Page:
and are somewhat smaller than values found for typical organic solvents. Because molar
properties are more informative, we calculated molar refraction values, R
M
, for these liquids
using the Lorentz-Lorenz relationship
R
M
=

n
2
D
1
n
2
D
+2

(4)
where all the symbols have their usual meaning. Equation 4 is equivalent to
R
M
=N/3
0
(5)
where N is Avogadros number, is mean molecular polarizability ( = 4
0
a
3
, where
a is the spherical radius) and
0
is the permittivity of free space. From Eq. 5, R
M
can be
interpreted as the hard-core volume, i.e., it is an approximate measure of the total volume
(without free space) of one mole of molecules. R
M
values are given in Table 4 and follow
the order [OMIM][BF
4
] >[BMIM][PF
6
] >[BMIM][BF
4
].
4 Conclusions
The density, speed of sound and refractive index of the three ILs [OMIM][BF
4
], [BMIM]
[PF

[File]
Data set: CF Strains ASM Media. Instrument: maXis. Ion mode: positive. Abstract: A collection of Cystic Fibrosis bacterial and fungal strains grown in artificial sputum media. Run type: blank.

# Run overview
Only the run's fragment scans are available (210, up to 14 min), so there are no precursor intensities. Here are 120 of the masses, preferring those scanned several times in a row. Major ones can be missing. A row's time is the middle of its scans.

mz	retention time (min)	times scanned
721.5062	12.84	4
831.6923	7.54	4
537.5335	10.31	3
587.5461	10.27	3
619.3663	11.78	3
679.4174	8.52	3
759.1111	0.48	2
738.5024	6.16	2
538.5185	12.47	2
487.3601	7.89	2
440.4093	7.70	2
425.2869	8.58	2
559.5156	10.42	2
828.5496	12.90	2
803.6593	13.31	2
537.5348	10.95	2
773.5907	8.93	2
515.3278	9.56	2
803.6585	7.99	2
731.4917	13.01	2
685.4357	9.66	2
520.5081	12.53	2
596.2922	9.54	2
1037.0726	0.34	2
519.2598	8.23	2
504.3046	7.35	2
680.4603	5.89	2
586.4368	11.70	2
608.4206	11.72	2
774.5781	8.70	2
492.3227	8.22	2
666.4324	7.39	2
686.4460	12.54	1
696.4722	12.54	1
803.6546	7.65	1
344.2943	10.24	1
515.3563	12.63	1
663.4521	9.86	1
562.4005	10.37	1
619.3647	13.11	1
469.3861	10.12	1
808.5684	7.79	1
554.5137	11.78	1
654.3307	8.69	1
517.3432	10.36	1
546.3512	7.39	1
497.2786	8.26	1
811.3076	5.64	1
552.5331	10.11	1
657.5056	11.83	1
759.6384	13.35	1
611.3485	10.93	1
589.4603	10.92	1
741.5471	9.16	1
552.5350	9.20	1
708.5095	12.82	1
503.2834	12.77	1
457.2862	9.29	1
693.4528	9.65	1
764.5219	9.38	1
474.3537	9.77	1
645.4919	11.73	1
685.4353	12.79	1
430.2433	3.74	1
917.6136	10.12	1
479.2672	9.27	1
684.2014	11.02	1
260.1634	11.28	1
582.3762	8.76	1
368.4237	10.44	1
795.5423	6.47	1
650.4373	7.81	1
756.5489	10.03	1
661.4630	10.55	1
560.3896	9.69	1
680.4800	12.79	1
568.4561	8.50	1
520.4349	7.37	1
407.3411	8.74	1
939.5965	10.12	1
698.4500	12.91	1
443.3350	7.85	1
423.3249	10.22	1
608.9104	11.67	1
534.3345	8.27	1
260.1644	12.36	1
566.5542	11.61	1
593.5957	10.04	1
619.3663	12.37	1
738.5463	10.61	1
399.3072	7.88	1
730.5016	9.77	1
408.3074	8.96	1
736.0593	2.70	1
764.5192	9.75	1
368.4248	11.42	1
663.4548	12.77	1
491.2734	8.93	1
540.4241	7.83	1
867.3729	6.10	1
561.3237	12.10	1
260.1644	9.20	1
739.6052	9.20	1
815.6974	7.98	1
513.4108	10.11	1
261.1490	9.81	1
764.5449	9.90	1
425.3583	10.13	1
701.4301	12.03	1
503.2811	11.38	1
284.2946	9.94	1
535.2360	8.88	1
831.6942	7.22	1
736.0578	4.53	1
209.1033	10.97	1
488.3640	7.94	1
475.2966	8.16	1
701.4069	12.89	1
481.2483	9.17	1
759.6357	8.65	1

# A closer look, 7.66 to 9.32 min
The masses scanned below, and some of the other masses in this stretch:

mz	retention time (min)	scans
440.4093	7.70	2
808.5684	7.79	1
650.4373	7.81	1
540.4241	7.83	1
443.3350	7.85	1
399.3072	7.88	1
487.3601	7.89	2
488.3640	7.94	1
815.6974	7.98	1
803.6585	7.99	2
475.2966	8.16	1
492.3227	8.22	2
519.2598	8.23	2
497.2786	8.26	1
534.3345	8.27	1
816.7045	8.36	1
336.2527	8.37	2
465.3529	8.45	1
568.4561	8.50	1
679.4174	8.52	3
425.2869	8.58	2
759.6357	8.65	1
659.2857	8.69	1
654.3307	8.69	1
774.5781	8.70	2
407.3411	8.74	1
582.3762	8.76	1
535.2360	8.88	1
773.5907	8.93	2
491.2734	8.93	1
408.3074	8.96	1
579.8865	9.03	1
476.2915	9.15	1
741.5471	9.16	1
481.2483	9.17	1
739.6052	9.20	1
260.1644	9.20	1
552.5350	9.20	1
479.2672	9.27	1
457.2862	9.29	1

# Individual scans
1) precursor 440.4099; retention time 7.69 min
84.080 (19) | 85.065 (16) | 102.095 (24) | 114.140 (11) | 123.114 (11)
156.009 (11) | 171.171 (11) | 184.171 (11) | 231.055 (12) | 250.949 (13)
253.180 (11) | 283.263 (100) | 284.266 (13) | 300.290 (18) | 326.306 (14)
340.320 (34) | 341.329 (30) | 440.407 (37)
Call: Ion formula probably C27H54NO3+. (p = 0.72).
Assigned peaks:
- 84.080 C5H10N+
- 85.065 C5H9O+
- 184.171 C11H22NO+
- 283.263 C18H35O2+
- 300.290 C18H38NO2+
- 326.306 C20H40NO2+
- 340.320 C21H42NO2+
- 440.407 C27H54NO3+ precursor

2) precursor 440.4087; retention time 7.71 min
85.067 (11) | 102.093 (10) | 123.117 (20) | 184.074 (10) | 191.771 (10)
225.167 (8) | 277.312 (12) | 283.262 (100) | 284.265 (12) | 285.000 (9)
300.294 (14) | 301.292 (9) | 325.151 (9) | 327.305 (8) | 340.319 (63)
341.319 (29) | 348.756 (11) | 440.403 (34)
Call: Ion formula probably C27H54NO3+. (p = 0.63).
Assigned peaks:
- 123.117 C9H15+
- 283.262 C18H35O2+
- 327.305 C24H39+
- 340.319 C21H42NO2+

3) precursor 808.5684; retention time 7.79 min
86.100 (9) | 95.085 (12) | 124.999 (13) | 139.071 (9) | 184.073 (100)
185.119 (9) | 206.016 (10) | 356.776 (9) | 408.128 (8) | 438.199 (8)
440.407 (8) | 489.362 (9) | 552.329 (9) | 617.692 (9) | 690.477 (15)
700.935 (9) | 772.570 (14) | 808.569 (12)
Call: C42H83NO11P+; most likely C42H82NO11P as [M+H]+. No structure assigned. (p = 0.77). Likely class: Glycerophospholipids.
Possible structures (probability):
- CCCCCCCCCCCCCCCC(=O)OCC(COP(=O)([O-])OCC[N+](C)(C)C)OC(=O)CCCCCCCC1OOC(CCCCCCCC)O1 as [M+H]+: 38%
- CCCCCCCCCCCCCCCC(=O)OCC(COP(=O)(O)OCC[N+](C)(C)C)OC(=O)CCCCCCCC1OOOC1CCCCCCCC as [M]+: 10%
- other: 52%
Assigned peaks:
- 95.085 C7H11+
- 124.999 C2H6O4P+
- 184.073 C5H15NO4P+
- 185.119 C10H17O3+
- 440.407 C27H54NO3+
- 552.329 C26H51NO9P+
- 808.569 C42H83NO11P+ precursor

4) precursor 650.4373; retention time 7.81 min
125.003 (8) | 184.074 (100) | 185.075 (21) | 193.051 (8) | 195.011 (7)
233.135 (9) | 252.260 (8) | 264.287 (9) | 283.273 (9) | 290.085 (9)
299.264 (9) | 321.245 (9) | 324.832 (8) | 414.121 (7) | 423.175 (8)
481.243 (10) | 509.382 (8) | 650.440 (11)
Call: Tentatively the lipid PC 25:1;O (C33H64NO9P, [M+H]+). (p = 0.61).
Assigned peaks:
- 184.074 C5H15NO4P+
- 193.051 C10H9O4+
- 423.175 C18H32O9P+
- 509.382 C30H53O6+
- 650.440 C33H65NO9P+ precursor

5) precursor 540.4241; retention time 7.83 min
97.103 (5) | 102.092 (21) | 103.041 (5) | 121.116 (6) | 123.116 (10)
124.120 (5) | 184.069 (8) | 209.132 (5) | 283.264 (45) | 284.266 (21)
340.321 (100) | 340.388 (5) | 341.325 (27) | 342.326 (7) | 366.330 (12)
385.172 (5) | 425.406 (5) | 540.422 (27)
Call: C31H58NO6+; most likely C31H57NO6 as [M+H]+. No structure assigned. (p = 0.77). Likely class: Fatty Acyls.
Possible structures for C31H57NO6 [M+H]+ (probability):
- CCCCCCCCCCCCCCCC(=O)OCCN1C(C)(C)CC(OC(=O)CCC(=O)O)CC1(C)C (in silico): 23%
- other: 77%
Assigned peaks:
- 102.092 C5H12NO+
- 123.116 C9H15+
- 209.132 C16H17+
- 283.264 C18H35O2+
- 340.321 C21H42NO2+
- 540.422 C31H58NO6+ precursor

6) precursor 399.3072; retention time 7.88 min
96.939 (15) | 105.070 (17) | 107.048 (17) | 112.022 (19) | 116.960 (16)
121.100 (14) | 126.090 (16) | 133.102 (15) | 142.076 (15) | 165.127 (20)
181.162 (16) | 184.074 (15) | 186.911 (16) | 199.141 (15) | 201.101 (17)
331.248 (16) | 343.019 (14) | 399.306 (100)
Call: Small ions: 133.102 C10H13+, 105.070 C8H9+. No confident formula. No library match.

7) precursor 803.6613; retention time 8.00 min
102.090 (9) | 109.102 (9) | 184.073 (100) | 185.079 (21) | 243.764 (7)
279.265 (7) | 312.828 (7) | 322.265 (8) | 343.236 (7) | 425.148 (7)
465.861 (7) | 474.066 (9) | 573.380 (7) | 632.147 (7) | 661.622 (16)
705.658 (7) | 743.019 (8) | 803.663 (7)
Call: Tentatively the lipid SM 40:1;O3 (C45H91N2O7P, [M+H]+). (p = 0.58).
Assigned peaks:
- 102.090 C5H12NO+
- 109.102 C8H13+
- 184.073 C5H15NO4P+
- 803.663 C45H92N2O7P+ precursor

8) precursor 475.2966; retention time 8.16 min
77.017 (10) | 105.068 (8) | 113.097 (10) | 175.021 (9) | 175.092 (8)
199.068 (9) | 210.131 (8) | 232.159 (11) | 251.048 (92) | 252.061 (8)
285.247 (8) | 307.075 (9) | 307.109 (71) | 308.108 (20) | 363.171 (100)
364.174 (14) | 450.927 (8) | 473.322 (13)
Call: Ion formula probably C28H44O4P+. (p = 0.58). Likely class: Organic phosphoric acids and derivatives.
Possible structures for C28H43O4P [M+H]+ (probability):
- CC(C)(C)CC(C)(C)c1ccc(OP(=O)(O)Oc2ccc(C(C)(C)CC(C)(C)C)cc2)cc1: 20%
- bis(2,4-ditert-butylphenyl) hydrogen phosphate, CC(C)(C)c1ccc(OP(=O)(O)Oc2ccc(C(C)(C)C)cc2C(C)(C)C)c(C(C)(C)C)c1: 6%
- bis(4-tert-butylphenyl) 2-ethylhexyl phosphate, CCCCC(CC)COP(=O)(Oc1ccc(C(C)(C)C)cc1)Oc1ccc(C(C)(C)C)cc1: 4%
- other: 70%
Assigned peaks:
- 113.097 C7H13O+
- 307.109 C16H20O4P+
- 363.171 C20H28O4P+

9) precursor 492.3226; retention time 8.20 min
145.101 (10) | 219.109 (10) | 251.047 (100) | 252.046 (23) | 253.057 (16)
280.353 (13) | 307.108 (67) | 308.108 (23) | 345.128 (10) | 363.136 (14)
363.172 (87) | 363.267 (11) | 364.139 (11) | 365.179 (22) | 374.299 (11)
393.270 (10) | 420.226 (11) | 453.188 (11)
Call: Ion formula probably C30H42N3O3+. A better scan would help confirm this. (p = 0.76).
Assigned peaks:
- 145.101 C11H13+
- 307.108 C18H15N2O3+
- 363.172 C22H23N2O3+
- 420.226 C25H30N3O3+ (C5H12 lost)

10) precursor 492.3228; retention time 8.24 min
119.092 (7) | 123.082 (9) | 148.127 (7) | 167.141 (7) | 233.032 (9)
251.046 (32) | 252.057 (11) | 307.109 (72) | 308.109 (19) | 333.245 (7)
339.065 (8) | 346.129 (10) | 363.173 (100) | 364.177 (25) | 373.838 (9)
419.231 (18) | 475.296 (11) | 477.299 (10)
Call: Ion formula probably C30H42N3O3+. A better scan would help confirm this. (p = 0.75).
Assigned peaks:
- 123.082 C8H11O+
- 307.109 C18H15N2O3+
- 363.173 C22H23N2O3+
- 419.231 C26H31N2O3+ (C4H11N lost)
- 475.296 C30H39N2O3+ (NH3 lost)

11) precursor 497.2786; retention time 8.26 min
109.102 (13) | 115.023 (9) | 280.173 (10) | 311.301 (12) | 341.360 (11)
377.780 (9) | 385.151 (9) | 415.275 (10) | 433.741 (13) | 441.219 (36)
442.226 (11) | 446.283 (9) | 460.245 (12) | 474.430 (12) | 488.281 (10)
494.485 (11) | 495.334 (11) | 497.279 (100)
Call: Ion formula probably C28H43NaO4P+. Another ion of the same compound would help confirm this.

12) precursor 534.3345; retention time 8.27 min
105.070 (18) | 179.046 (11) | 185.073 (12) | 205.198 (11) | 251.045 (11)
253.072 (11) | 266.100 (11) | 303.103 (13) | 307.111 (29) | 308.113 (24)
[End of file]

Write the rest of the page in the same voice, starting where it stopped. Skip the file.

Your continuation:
6
] and [BMIM][BF
4
] were measured as a function of temperature at atmospheric pres-
sure. From the measured properties, estimates were made of the internal pressure and molar
refraction. The internal pressure decreases with increasing temperature for all the ILs. The
internal pressures of the investigated ILs were found to be higher than those of water and
molecular organic liquids. Also, the derived parameters as a function of temperature were
found to vary with the nature of the cation and anion of the ILs.
Acknowledgements The author is thankful to Dr. P.K. Ghosh, Director of the institute, for providing fa-
cilities and interest in this work.